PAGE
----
The unfolding of events connected with a change in the economy, as a consequence of the multiplier effect. Cumulative causation can be set in motion where the expansion of the cluster, through attraction of firms with complementary competencies, adds to the initial attractiveness of the cluster (Maskers and Malmberg (2007) J. Econ. Geog. 7, 5).
Kaldor (1981) Econ. appliquée 34, 4 argues that any initial differences in productivity between regions are sufficient to produce progressive, self-reinforcing divergence—but this demonstrates how the nature of ‘historicity’ in the new economic geography models is very circumscribed (Martin and Sunley (2006) J. Econ. Geog. 6, 4). Improvements made through cumulative causation are made at a cost to some other part of the economy; although underdeveloped regions offer the advantage of low-wage labour, these benefits tend to be offset by the agglomeration economies in the industrialized regions. ‘Therefore in order to overcome the [negative] effect of cumulative causation intervention on the part of government is necessary’ (Cibulskiené and Butkus (2007) Jahrbuch für Regionalwissenschaft 27). The process is not limitless and can be reversed through negative externalities, such as congestion costs, or reductions in trade costs. Simulation models tend to show that large changes in trade costs may be required to cause deconcentration and that at intermediate levels of trade costs concentration remains high (Weiss (2005) ADB Institute Discuss. Paper2005/04).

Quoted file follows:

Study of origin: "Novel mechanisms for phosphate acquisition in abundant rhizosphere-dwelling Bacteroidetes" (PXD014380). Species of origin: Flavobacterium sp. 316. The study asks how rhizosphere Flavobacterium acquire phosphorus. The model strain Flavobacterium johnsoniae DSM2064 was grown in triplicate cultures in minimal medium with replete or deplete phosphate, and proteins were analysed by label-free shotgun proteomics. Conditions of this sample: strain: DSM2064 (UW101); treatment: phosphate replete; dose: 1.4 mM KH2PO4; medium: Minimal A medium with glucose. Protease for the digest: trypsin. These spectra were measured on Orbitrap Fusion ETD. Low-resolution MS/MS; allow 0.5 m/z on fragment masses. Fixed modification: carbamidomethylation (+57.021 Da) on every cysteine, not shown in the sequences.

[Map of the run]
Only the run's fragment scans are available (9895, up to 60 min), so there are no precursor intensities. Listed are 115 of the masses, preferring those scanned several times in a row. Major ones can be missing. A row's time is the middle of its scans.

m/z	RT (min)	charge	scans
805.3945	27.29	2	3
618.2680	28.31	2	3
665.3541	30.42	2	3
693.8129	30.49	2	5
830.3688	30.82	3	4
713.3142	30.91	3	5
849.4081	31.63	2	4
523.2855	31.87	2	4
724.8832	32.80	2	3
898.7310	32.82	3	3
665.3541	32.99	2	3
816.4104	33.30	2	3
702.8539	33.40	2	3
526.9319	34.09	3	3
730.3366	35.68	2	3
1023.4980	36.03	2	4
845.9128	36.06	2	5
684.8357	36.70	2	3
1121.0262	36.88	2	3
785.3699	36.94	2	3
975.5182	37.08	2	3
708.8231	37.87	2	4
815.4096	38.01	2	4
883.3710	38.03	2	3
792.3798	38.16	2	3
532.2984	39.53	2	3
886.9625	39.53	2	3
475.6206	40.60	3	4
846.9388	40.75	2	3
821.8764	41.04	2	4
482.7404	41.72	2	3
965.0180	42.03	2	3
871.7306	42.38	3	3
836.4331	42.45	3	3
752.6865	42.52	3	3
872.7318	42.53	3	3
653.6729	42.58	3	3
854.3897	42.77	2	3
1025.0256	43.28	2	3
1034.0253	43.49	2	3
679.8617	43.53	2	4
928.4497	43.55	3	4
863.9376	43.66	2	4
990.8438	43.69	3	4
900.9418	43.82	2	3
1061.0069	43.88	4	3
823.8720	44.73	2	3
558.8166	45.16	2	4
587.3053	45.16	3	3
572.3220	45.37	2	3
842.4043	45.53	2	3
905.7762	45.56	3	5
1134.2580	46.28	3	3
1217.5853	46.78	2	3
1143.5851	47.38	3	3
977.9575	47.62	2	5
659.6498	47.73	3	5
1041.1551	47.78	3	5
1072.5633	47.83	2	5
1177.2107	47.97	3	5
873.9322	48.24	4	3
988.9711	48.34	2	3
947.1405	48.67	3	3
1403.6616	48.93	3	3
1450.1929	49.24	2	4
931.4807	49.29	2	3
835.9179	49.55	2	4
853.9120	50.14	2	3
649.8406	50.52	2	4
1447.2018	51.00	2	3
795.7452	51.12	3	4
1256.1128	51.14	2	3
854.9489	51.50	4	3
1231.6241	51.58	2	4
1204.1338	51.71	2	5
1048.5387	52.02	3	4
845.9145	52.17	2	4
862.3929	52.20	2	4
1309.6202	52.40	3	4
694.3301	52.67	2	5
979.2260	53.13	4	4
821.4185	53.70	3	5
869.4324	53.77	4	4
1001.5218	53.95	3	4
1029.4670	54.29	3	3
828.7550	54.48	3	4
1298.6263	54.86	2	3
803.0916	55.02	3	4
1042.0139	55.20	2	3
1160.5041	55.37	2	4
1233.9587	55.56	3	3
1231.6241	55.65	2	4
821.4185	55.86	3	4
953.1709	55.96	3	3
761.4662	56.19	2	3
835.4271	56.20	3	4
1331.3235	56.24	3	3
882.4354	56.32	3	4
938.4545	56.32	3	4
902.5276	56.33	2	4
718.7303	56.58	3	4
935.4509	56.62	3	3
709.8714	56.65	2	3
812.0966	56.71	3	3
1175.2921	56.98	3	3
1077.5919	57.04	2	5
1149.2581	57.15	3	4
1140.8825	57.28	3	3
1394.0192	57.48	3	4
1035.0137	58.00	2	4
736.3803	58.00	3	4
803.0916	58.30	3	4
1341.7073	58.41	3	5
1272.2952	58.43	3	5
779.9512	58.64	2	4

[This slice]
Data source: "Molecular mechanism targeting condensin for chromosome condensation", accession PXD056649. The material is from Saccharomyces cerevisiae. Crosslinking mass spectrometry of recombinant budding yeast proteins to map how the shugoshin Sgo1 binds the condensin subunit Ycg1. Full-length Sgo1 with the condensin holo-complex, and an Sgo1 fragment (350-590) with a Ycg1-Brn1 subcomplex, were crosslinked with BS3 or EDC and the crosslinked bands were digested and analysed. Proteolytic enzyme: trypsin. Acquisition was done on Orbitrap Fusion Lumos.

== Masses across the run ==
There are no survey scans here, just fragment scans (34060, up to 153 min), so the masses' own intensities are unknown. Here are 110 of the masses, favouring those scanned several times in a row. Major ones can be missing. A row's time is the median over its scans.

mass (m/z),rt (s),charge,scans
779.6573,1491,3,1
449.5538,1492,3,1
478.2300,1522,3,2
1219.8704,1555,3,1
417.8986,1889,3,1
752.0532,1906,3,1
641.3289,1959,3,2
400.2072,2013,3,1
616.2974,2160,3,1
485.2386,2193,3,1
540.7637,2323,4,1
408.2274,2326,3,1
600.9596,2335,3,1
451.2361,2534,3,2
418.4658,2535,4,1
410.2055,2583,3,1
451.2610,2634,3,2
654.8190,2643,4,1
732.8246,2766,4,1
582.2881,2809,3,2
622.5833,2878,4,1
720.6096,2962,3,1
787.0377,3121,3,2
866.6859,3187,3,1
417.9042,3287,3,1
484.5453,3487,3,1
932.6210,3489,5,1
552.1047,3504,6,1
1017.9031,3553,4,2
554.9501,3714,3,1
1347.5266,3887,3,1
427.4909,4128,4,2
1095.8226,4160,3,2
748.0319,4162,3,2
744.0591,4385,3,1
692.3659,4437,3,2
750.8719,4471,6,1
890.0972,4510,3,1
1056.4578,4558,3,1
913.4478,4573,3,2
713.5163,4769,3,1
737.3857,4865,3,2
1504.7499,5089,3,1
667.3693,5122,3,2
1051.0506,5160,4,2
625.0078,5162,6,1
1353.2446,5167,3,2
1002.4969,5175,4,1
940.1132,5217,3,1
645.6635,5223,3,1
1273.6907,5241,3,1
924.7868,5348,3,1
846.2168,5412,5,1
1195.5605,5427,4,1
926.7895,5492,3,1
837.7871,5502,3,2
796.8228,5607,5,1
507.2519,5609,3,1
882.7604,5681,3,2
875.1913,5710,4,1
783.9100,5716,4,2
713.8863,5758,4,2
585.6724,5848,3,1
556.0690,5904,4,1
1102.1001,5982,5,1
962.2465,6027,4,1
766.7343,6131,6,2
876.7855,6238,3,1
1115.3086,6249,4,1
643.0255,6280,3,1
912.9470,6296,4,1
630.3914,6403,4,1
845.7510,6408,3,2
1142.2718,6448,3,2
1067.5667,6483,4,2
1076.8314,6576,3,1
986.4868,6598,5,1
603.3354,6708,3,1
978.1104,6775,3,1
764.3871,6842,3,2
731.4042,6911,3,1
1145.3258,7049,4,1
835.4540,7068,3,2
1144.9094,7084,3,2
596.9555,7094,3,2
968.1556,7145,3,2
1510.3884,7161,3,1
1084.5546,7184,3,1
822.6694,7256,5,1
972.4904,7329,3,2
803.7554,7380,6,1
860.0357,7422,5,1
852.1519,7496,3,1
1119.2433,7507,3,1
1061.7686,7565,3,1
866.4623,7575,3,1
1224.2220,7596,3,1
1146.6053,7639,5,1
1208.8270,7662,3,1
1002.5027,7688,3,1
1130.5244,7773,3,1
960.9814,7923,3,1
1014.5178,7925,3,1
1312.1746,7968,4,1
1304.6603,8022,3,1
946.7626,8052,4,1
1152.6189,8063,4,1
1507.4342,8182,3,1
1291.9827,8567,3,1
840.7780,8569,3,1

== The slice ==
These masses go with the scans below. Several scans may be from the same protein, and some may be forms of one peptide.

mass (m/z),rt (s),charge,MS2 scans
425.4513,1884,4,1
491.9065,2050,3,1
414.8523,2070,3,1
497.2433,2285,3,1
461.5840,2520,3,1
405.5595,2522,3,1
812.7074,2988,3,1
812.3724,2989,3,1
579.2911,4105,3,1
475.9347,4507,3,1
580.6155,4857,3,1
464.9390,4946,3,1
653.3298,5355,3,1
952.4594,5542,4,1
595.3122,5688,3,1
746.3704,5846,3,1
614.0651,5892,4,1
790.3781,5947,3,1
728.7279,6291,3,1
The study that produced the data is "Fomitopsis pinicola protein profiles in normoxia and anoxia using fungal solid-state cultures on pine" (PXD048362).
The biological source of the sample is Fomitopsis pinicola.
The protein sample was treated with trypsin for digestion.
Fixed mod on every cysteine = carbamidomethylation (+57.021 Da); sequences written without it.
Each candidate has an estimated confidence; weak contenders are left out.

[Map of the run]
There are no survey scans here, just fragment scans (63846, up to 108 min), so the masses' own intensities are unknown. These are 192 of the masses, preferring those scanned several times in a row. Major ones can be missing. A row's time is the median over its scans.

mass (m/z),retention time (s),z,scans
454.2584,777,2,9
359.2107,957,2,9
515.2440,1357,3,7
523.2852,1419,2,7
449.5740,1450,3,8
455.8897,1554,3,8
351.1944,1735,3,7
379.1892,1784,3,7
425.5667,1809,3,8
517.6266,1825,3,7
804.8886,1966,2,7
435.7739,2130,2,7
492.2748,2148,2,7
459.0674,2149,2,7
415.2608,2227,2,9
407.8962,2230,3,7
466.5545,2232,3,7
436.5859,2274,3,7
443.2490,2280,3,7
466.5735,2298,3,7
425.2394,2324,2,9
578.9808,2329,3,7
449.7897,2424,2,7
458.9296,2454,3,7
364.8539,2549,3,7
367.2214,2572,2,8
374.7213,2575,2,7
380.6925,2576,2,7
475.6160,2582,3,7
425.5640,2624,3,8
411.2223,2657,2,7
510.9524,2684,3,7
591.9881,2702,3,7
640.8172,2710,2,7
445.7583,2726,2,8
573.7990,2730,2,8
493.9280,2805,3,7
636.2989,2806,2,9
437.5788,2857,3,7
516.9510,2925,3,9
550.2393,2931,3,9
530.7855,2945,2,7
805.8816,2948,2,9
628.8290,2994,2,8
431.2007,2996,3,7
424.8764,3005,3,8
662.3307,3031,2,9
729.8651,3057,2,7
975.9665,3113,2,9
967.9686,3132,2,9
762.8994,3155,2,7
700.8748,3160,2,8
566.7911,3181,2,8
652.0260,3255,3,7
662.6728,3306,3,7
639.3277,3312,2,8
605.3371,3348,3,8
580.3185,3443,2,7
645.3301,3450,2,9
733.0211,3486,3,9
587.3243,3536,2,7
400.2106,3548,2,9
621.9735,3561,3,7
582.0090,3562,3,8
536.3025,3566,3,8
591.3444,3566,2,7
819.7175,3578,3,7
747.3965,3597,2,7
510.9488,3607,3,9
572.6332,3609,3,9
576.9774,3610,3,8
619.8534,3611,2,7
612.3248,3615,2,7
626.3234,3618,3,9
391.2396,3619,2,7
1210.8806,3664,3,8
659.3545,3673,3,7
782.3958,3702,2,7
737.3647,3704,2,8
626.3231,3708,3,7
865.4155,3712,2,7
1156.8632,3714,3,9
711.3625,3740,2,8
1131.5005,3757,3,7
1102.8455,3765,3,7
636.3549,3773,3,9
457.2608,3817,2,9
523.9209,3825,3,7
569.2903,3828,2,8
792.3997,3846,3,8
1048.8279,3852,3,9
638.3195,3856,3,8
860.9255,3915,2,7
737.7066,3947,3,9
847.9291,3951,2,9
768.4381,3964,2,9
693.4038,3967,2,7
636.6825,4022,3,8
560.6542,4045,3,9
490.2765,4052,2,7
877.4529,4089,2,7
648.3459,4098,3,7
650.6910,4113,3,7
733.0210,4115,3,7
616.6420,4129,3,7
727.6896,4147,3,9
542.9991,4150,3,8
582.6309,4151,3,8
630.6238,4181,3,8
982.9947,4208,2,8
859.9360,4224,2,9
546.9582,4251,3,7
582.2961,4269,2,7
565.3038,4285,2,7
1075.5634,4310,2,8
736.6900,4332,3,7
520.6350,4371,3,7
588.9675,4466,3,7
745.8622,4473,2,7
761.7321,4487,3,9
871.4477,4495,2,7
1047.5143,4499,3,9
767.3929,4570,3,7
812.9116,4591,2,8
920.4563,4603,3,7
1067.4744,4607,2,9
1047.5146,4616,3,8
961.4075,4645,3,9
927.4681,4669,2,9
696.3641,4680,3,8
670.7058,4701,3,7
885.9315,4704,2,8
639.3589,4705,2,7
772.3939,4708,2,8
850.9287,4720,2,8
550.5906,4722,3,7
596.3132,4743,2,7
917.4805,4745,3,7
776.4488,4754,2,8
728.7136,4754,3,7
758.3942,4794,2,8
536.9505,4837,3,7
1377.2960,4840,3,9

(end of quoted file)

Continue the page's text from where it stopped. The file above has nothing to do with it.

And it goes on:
Subjects: Earth Sciences and Geography.